Tax increase to address recreation, other needs
After struggling for weeks to determine a budget that would notinclude a tax increase, Monticello aldermen Wednesday passed abudget that includes a property tax hike.
Mayor David Nichols cited the creation of a Parks and RecreationDepartment, uncertainty regarding a state plan to eliminate salestax and groceries and cost increases in fuel, utilities andinsurance as the causes for the town’s first tax increase in sevenyears.
“Originally, we were looking at four mills, but we were able tokeep it down to three,” he said.
Each mill brings in approximately $10,000 to the town’s generalfund while costing residents $7 on a $75,000 home, Nichols said. Inthat example, three mills will mean a resident with a $75,000 homewill be paying about $21 more in property taxes next year.
Overall, the projected increase will bring in an additional$30,000 to the town’s coffers.
However, the increase alone will not cover the operational costsof the Parks and Recreation Department created last year to overseethe Lawrence County Sportsplex and Atwood Water Park.
“The three mills doesn’t even cover the cost of the operation,”the mayor said. “By juggling some things, we were able to keep aslow as possible.”
The town is supplementing the parks department budget by$52,000, Nichols said.
The parks department is expected to become self-sustaining inthree to five years through field usage fees, tournament play,concessions and other revenue generation, he said. In the meantime,however, the town must fund the facility to provide thoseactivities and pay the salaries of the parks director and parkranger.
Parks Director David Jones’ task is to develop those programsand recruit activities. The park ranger is responsible for themaintenance and upkeep of the parks.
The only capital purchase in the 2007 budget is the $12,000purchase of an emergency siren. The siren is the second for thetown in its efforts to provide an early warning system forresidents. The sirens are sounded when the town is placed understorm warnings or in the event of a similar emergency.
Once complete, Ward Five Alderman Craig “Bowie” Davis’ planwould require four sirens spread throughout the town to provideoptimal warning. Town officials are pursuing a federal grant thatcould allow for the purchase of the third siren later thisyear.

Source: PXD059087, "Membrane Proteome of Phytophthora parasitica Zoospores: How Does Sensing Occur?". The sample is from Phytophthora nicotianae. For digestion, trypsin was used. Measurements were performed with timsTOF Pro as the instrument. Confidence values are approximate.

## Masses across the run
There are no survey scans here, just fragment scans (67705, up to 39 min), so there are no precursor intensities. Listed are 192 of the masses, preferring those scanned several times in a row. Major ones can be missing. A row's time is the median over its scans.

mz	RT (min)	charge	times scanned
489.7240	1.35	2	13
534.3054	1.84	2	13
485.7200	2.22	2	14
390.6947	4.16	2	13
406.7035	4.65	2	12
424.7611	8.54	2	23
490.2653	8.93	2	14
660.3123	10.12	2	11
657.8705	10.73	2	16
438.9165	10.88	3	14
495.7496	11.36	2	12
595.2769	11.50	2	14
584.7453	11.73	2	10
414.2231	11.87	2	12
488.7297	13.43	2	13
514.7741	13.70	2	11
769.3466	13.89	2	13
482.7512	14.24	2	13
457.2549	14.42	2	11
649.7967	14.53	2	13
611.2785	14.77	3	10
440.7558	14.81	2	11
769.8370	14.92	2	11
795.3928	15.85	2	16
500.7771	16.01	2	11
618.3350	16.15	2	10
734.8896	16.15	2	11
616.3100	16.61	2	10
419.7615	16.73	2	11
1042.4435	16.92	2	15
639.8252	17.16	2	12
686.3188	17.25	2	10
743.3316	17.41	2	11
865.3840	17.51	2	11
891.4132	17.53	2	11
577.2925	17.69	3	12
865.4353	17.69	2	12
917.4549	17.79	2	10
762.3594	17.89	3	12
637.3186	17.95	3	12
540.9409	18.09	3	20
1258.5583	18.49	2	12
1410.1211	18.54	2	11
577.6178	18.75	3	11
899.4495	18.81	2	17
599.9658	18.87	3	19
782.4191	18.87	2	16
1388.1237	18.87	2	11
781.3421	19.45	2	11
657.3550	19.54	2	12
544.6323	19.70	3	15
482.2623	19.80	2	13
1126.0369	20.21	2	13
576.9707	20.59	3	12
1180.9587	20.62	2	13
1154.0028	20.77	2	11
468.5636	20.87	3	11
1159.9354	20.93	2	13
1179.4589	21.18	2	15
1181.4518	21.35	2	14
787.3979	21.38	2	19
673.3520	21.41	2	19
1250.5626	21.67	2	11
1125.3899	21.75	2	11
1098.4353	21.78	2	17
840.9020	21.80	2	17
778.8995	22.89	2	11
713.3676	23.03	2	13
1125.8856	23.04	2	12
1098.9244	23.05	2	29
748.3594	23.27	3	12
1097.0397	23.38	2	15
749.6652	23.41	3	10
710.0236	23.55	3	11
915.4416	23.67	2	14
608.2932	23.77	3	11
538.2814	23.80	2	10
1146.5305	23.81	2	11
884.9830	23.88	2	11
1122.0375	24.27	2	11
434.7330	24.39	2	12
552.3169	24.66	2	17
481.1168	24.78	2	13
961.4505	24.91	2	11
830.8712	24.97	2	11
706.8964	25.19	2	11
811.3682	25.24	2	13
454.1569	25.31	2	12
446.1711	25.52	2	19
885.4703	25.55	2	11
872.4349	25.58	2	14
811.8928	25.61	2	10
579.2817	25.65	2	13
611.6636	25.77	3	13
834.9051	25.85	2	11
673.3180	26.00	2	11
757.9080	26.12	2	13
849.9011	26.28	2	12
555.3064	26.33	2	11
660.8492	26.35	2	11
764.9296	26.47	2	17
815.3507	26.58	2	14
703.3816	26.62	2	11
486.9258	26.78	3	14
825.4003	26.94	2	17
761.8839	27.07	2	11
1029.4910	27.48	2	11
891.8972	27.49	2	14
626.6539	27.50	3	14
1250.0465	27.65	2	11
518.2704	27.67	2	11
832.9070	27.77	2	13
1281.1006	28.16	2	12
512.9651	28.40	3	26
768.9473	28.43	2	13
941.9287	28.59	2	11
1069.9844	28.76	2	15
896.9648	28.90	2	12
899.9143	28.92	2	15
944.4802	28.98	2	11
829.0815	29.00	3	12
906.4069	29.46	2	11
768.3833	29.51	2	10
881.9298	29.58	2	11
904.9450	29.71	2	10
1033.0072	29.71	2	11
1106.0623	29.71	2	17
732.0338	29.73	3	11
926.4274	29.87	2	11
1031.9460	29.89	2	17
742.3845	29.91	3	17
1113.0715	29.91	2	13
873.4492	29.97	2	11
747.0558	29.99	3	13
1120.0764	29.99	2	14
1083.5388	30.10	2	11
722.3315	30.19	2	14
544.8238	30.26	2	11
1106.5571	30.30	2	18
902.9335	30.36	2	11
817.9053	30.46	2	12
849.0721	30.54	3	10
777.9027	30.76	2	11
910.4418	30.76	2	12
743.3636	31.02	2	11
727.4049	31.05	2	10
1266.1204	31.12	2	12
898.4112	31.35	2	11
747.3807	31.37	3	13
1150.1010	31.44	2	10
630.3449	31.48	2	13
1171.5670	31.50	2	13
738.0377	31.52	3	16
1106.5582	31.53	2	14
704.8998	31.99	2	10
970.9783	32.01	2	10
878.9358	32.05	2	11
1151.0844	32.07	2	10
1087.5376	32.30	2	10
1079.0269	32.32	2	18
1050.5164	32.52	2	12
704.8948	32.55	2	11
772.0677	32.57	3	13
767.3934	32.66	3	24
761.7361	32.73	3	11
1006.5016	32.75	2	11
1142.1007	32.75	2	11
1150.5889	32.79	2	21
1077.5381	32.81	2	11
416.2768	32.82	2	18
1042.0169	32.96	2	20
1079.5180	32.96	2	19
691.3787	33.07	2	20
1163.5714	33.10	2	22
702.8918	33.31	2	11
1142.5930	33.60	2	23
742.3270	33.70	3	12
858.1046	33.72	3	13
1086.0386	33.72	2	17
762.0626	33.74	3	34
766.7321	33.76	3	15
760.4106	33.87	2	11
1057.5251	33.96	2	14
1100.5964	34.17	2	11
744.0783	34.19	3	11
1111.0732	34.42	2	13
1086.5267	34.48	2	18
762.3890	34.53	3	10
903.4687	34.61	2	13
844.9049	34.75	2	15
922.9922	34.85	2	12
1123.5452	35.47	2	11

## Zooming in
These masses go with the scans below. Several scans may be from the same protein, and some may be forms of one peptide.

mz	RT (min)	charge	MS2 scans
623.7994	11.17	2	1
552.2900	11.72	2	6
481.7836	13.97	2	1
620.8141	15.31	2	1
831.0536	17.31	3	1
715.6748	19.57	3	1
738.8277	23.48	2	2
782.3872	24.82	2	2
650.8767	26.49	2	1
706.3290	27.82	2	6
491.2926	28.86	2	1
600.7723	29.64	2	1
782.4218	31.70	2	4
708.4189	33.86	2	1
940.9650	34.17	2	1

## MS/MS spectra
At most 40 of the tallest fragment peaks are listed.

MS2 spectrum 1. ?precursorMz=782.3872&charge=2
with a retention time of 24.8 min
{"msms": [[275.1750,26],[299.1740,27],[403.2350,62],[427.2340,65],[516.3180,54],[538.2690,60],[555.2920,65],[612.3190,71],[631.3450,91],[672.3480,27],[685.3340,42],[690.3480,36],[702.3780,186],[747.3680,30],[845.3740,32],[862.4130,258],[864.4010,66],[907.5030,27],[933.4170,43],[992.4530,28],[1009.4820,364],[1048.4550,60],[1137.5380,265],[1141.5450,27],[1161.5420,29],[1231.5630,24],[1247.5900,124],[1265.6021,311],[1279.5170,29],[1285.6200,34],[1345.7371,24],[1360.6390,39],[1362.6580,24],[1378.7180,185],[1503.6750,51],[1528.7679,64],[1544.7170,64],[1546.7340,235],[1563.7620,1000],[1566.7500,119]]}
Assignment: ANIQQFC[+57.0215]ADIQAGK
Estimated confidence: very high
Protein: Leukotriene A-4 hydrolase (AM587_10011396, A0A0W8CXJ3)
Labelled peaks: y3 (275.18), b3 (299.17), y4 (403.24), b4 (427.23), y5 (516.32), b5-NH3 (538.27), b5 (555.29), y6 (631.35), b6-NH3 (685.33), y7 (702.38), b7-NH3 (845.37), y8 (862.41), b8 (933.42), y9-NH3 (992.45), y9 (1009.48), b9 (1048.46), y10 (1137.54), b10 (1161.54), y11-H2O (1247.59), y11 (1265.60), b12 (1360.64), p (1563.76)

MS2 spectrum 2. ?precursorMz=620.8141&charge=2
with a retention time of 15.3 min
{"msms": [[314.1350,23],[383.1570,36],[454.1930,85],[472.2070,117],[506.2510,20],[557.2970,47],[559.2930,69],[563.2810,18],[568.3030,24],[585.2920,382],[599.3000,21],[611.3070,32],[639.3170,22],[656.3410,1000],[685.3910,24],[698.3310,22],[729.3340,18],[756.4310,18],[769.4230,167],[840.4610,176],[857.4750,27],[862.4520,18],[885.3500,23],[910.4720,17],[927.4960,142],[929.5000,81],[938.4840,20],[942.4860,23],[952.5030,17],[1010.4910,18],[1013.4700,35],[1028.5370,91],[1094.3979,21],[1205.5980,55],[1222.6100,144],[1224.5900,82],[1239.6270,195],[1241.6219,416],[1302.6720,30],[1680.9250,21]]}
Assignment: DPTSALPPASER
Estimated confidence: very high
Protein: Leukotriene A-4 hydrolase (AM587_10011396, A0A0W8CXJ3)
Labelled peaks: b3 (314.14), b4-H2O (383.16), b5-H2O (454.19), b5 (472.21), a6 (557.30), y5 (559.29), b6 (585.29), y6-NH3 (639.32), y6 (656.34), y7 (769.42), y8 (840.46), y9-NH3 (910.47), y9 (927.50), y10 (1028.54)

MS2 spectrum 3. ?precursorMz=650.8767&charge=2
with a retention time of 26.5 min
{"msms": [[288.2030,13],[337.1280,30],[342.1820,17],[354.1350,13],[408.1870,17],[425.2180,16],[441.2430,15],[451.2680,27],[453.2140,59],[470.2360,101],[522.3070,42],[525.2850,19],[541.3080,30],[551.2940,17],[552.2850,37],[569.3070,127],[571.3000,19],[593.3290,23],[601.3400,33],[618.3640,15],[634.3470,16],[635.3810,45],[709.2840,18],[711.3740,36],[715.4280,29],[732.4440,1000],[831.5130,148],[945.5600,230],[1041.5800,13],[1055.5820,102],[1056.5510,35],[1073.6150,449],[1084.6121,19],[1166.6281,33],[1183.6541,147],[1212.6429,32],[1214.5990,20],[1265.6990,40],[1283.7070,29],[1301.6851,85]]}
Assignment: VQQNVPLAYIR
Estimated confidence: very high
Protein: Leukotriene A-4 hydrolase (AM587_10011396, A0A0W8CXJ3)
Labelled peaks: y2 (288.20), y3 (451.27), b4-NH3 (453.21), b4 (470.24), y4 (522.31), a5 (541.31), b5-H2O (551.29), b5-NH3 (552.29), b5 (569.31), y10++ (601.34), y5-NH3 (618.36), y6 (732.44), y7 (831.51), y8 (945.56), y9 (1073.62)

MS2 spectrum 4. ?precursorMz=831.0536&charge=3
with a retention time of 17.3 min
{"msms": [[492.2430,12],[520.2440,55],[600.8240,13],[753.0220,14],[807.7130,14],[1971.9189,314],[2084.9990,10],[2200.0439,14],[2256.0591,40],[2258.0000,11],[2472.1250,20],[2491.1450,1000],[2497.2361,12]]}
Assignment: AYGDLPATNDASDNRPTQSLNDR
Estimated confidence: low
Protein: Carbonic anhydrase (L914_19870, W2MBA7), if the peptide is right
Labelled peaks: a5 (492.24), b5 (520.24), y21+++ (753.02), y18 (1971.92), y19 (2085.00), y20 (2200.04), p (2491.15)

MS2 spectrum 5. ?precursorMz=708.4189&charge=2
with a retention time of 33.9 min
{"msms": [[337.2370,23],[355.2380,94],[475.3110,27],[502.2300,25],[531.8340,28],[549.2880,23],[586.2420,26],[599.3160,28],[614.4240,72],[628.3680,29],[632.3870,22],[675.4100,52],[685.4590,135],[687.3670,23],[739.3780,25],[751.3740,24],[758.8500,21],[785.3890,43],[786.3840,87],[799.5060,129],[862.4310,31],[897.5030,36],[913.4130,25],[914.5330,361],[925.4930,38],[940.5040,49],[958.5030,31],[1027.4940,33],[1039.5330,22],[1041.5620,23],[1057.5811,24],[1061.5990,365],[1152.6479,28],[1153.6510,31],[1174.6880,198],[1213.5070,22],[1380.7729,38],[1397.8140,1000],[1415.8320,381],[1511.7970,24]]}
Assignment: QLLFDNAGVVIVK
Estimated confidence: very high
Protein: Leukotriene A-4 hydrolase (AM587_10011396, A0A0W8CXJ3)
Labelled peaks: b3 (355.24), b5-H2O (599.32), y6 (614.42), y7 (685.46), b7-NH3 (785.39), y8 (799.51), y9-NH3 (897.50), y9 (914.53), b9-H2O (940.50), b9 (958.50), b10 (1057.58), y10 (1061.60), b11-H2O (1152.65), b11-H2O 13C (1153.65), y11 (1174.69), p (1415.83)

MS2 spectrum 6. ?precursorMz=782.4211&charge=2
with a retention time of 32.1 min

Aldermen also approved a suggestion provided by a residentduring the budget hearing to improve efficiency while picking uplimbs and other “green” rubbish.
In the past, Nichols said, work crews would sweep the entiretown removing the rubbish, but often would travel several streetswithout a pickup.
The board approved a plan that would have police officersidentify areas needing pickup while making their patrols and relyon residents to notify them when rubbish is deposited beside theroad.
“This will save both fuel and time and help us reduce thoserising costs,” Nichols said.
Another undetermined factor aldermen had to take underconsideration was the expected re-emergence of a bill in the stateLegislature to eliminate the sales tax on groceries. Approximately10 percent of the town’s budget originates with those taxes,Nichols said.
Lt. Gov. Amy Tuck last year advanced a play to eliminate thesales tax on groceries and offset those losses by increasing thetaxes on cigarettes. Critics, including Nichols, said the originalplan did not adequately reimburse municipalities for the loss inrevenue.
A revised plan introduced later in the session to address thatissue was also vetoed by Gov. Haley Barbour. Tuck has vowed shewould continue to fight for grocery sales tax break next year.
“We just don’t know what will happen with that,” Nichols said.”We have to be prepared for it.”
The board also included a slight increase in salary for cityemployees and department heads. Aldermen, however, will not see asalary increase.
Nichols held out hope for a second salary increase later in theyear, but that would depend on how the Legislature voted on thesales tax issue.